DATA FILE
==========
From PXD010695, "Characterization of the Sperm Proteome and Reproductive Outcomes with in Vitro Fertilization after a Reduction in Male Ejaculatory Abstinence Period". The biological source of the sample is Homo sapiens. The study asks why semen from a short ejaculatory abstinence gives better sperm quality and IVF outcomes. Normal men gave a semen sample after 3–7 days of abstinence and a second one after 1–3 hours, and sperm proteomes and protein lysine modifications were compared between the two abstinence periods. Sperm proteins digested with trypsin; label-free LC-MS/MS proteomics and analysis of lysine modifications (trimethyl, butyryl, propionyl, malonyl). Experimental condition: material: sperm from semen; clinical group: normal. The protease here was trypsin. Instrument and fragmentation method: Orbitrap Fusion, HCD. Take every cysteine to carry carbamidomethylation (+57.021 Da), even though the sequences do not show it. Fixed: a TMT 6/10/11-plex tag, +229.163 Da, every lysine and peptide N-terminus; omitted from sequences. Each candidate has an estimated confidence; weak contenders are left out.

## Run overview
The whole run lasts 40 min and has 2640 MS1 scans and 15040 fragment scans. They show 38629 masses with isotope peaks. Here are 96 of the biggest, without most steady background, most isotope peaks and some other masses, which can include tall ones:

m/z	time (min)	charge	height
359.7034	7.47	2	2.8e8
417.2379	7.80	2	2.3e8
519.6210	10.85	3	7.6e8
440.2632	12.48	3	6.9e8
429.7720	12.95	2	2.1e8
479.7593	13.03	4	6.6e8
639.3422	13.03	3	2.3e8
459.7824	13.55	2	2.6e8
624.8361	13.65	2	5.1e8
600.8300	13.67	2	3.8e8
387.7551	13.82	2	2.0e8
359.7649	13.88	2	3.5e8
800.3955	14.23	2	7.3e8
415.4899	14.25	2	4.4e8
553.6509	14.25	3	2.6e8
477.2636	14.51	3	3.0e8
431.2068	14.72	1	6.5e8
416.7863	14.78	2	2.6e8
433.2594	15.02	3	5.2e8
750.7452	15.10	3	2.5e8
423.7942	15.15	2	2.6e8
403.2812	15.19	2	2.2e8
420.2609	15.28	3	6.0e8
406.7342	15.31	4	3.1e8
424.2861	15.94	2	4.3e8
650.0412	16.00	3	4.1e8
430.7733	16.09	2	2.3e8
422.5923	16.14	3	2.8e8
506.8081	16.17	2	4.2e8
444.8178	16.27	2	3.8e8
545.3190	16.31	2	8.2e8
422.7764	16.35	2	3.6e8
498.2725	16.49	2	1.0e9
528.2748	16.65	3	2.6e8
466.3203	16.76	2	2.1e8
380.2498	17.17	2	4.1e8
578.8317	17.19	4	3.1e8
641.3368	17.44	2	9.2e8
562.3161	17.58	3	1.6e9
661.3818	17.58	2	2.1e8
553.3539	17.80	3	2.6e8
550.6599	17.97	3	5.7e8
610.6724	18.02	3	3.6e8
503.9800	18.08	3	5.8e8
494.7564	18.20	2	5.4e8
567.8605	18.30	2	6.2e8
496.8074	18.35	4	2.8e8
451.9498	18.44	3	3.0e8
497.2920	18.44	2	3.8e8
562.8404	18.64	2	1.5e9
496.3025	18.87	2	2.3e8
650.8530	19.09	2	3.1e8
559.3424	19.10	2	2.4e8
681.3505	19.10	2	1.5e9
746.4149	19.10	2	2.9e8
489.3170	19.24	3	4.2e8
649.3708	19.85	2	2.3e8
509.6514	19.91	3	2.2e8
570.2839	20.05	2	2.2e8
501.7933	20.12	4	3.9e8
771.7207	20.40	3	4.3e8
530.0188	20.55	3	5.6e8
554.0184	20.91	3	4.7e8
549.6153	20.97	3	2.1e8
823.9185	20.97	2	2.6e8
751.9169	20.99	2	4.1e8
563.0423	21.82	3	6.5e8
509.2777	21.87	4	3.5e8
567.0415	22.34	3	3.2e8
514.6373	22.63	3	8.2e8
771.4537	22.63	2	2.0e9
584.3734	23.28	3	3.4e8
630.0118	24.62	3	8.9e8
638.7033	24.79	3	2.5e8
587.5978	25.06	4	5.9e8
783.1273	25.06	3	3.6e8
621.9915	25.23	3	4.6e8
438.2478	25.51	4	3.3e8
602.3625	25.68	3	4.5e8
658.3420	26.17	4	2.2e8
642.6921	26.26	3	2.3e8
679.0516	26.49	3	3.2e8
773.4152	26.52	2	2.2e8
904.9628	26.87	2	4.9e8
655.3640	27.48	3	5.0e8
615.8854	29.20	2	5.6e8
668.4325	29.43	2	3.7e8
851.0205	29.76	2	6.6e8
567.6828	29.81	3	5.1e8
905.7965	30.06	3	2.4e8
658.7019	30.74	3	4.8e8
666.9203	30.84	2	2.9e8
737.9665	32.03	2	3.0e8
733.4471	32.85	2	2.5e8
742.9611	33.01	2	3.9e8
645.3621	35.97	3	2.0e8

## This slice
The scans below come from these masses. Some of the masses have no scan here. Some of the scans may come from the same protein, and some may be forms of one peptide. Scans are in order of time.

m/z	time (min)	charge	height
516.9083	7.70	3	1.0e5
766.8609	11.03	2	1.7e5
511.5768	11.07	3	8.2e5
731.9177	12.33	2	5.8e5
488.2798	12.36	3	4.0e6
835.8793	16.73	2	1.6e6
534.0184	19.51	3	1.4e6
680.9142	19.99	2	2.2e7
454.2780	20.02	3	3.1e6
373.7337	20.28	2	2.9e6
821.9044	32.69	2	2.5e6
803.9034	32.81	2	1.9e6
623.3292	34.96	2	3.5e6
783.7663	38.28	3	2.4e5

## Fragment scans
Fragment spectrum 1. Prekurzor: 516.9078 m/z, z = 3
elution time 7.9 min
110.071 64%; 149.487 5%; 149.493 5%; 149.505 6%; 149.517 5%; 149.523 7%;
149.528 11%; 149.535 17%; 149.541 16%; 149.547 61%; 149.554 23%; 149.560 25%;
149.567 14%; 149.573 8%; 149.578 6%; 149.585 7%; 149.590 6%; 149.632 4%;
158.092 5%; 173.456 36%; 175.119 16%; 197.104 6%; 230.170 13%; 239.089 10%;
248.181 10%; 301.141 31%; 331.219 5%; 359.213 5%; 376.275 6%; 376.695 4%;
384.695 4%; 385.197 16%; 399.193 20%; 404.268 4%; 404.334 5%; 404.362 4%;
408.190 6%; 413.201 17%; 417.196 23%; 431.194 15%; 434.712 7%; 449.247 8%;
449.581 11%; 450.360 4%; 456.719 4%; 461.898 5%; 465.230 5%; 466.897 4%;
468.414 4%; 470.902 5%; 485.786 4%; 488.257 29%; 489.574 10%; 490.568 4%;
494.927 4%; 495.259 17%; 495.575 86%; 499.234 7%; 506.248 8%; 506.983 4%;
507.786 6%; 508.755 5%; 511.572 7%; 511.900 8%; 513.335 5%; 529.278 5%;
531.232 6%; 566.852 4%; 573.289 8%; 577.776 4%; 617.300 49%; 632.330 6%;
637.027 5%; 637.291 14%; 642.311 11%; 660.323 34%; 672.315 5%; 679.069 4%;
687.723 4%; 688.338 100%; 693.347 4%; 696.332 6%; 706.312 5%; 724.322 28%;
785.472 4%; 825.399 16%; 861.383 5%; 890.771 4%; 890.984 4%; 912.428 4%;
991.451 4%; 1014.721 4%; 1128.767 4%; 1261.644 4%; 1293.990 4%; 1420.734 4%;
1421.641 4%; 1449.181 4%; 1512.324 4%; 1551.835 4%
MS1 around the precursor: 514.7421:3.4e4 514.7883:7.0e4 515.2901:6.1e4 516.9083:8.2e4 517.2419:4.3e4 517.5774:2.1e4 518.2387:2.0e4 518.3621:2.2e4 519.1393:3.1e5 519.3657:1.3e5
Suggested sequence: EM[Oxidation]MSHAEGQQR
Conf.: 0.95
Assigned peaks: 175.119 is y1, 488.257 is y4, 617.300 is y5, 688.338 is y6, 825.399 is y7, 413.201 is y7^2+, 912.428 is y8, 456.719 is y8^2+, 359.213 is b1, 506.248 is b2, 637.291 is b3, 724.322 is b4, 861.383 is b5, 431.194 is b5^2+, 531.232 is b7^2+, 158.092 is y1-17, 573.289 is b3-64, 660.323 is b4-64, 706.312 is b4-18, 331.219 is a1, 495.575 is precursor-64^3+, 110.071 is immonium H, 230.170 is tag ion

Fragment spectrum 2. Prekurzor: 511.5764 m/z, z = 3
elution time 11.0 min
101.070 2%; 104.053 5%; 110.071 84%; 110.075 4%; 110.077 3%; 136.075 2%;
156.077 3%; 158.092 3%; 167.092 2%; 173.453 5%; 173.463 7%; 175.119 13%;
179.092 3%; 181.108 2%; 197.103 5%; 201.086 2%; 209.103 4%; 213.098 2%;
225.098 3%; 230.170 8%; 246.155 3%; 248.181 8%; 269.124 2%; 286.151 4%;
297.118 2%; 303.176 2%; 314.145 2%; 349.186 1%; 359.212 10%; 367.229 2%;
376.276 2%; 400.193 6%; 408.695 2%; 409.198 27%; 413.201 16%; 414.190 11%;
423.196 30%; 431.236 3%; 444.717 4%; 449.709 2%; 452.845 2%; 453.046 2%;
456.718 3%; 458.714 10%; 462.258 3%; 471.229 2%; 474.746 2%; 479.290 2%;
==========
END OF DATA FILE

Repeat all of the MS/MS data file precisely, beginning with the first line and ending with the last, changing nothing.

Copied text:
From PXD010695, "Characterization of the Sperm Proteome and Reproductive Outcomes with in Vitro Fertilization after a Reduction in Male Ejaculatory Abstinence Period". The biological source of the sample is Homo sapiens. The study asks why semen from a short ejaculatory abstinence gives better sperm quality and IVF outcomes. Normal men gave a semen sample after 3–7 days of abstinence and a second one after 1–3 hours, and sperm proteomes and protein lysine modifications were compared between the two abstinence periods. Sperm proteins digested with trypsin; label-free LC-MS/MS proteomics and analysis of lysine modifications (trimethyl, butyryl, propionyl, malonyl). Experimental condition: material: sperm from semen; clinical group: normal. The protease here was trypsin. Instrument and fragmentation method: Orbitrap Fusion, HCD. Take every cysteine to carry carbamidomethylation (+57.021 Da), even though the sequences do not show it. Fixed: a TMT 6/10/11-plex tag, +229.163 Da, every lysine and peptide N-terminus; omitted from sequences. Each candidate has an estimated confidence; weak contenders are left out.

## Run overview
The whole run lasts 40 min and has 2640 MS1 scans and 15040 fragment scans. They show 38629 masses with isotope peaks. Here are 96 of the biggest, without most steady background, most isotope peaks and some other masses, which can include tall ones:

m/z	time (min)	charge	height
359.7034	7.47	2	2.8e8
417.2379	7.80	2	2.3e8
519.6210	10.85	3	7.6e8
440.2632	12.48	3	6.9e8
429.7720	12.95	2	2.1e8
479.7593	13.03	4	6.6e8
639.3422	13.03	3	2.3e8
459.7824	13.55	2	2.6e8
624.8361	13.65	2	5.1e8
600.8300	13.67	2	3.8e8
387.7551	13.82	2	2.0e8
359.7649	13.88	2	3.5e8
800.3955	14.23	2	7.3e8
415.4899	14.25	2	4.4e8
553.6509	14.25	3	2.6e8
477.2636	14.51	3	3.0e8
431.2068	14.72	1	6.5e8
416.7863	14.78	2	2.6e8
433.2594	15.02	3	5.2e8
750.7452	15.10	3	2.5e8
423.7942	15.15	2	2.6e8
403.2812	15.19	2	2.2e8
420.2609	15.28	3	6.0e8
406.7342	15.31	4	3.1e8
424.2861	15.94	2	4.3e8
650.0412	16.00	3	4.1e8
430.7733	16.09	2	2.3e8
422.5923	16.14	3	2.8e8
506.8081	16.17	2	4.2e8
444.8178	16.27	2	3.8e8
545.3190	16.31	2	8.2e8
422.7764	16.35	2	3.6e8
498.2725	16.49	2	1.0e9
528.2748	16.65	3	2.6e8
466.3203	16.76	2	2.1e8
380.2498	17.17	2	4.1e8
578.8317	17.19	4	3.1e8
641.3368	17.44	2	9.2e8
562.3161	17.58	3	1.6e9
661.3818	17.58	2	2.1e8
553.3539	17.80	3	2.6e8
550.6599	17.97	3	5.7e8
610.6724	18.02	3	3.6e8
503.9800	18.08	3	5.8e8
494.7564	18.20	2	5.4e8
567.8605	18.30	2	6.2e8
496.8074	18.35	4	2.8e8
451.9498	18.44	3	3.0e8
497.2920	18.44	2	3.8e8
562.8404	18.64	2	1.5e9
496.3025	18.87	2	2.3e8
650.8530	19.09	2	3.1e8
559.3424	19.10	2	2.4e8
681.3505	19.10	2	1.5e9
746.4149	19.10	2	2.9e8
489.3170	19.24	3	4.2e8
649.3708	19.85	2	2.3e8
509.6514	19.91	3	2.2e8
570.2839	20.05	2	2.2e8
501.7933	20.12	4	3.9e8
771.7207	20.40	3	4.3e8
530.0188	20.55	3	5.6e8
554.0184	20.91	3	4.7e8
549.6153	20.97	3	2.1e8
823.9185	20.97	2	2.6e8
751.9169	20.99	2	4.1e8
563.0423	21.82	3	6.5e8
509.2777	21.87	4	3.5e8
567.0415	22.34	3	3.2e8
514.6373	22.63	3	8.2e8
771.4537	22.63	2	2.0e9
584.3734	23.28	3	3.4e8
630.0118	24.62	3	8.9e8
638.7033	24.79	3	2.5e8
587.5978	25.06	4	5.9e8
783.1273	25.06	3	3.6e8
621.9915	25.23	3	4.6e8
438.2478	25.51	4	3.3e8
602.3625	25.68	3	4.5e8
658.3420	26.17	4	2.2e8
642.6921	26.26	3	2.3e8
679.0516	26.49	3	3.2e8
773.4152	26.52	2	2.2e8
904.9628	26.87	2	4.9e8
655.3640	27.48	3	5.0e8
615.8854	29.20	2	5.6e8
668.4325	29.43	2	3.7e8
851.0205	29.76	2	6.6e8
567.6828	29.81	3	5.1e8
905.7965	30.06	3	2.4e8
658.7019	30.74	3	4.8e8
666.9203	30.84	2	2.9e8
737.9665	32.03	2	3.0e8
733.4471	32.85	2	2.5e8
742.9611	33.01	2	3.9e8
645.3621	35.97	3	2.0e8

## This slice
The scans below come from these masses. Some of the masses have no scan here. Some of the scans may come from the same protein, and some may be forms of one peptide. Scans are in order of time.

m/z	time (min)	charge	height
516.9083	7.70	3	1.0e5
766.8609	11.03	2	1.7e5
511.5768	11.07	3	8.2e5
731.9177	12.33	2	5.8e5
488.2798	12.36	3	4.0e6
835.8793	16.73	2	1.6e6
534.0184	19.51	3	1.4e6
680.9142	19.99	2	2.2e7
454.2780	20.02	3	3.1e6
373.7337	20.28	2	2.9e6
821.9044	32.69	2	2.5e6
803.9034	32.81	2	1.9e6
623.3292	34.96	2	3.5e6
783.7663	38.28	3	2.4e5

## Fragment scans
Fragment spectrum 1. Prekurzor: 516.9078 m/z, z = 3
elution time 7.9 min
110.071 64%; 149.487 5%; 149.493 5%; 149.505 6%; 149.517 5%; 149.523 7%;
149.528 11%; 149.535 17%; 149.541 16%; 149.547 61%; 149.554 23%; 149.560 25%;
149.567 14%; 149.573 8%; 149.578 6%; 149.585 7%; 149.590 6%; 149.632 4%;
158.092 5%; 173.456 36%; 175.119 16%; 197.104 6%; 230.170 13%; 239.089 10%;
248.181 10%; 301.141 31%; 331.219 5%; 359.213 5%; 376.275 6%; 376.695 4%;
384.695 4%; 385.197 16%; 399.193 20%; 404.268 4%; 404.334 5%; 404.362 4%;
408.190 6%; 413.201 17%; 417.196 23%; 431.194 15%; 434.712 7%; 449.247 8%;
449.581 11%; 450.360 4%; 456.719 4%; 461.898 5%; 465.230 5%; 466.897 4%;
468.414 4%; 470.902 5%; 485.786 4%; 488.257 29%; 489.574 10%; 490.568 4%;
494.927 4%; 495.259 17%; 495.575 86%; 499.234 7%; 506.248 8%; 506.983 4%;
507.786 6%; 508.755 5%; 511.572 7%; 511.900 8%; 513.335 5%; 529.278 5%;
531.232 6%; 566.852 4%; 573.289 8%; 577.776 4%; 617.300 49%; 632.330 6%;
637.027 5%; 637.291 14%; 642.311 11%; 660.323 34%; 672.315 5%; 679.069 4%;
687.723 4%; 688.338 100%; 693.347 4%; 696.332 6%; 706.312 5%; 724.322 28%;
785.472 4%; 825.399 16%; 861.383 5%; 890.771 4%; 890.984 4%; 912.428 4%;
991.451 4%; 1014.721 4%; 1128.767 4%; 1261.644 4%; 1293.990 4%; 1420.734 4%;
1421.641 4%; 1449.181 4%; 1512.324 4%; 1551.835 4%
MS1 around the precursor: 514.7421:3.4e4 514.7883:7.0e4 515.2901:6.1e4 516.9083:8.2e4 517.2419:4.3e4 517.5774:2.1e4 518.2387:2.0e4 518.3621:2.2e4 519.1393:3.1e5 519.3657:1.3e5
Suggested sequence: EM[Oxidation]MSHAEGQQR
Conf.: 0.95
Assigned peaks: 175.119 is y1, 488.257 is y4, 617.300 is y5, 688.338 is y6, 825.399 is y7, 413.201 is y7^2+, 912.428 is y8, 456.719 is y8^2+, 359.213 is b1, 506.248 is b2, 637.291 is b3, 724.322 is b4, 861.383 is b5, 431.194 is b5^2+, 531.232 is b7^2+, 158.092 is y1-17, 573.289 is b3-64, 660.323 is b4-64, 706.312 is b4-18, 331.219 is a1, 495.575 is precursor-64^3+, 110.071 is immonium H, 230.170 is tag ion

Fragment spectrum 2. Prekurzor: 511.5764 m/z, z = 3
elution time 11.0 min
101.070 2%; 104.053 5%; 110.071 84%; 110.075 4%; 110.077 3%; 136.075 2%;
156.077 3%; 158.092 3%; 167.092 2%; 173.453 5%; 173.463 7%; 175.119 13%;
179.092 3%; 181.108 2%; 197.103 5%; 201.086 2%; 209.103 4%; 213.098 2%;
225.098 3%; 230.170 8%; 246.155 3%; 248.181 8%; 269.124 2%; 286.151 4%;
297.118 2%; 303.176 2%; 314.145 2%; 349.186 1%; 359.212 10%; 367.229 2%;
376.276 2%; 400.193 6%; 408.695 2%; 409.198 27%; 413.201 16%; 414.190 11%;
423.196 30%; 431.236 3%; 444.717 4%; 449.709 2%; 452.845 2%; 453.046 2%;
456.718 3%; 458.714 10%; 462.258 3%; 471.229 2%; 474.746 2%; 479.290 2%;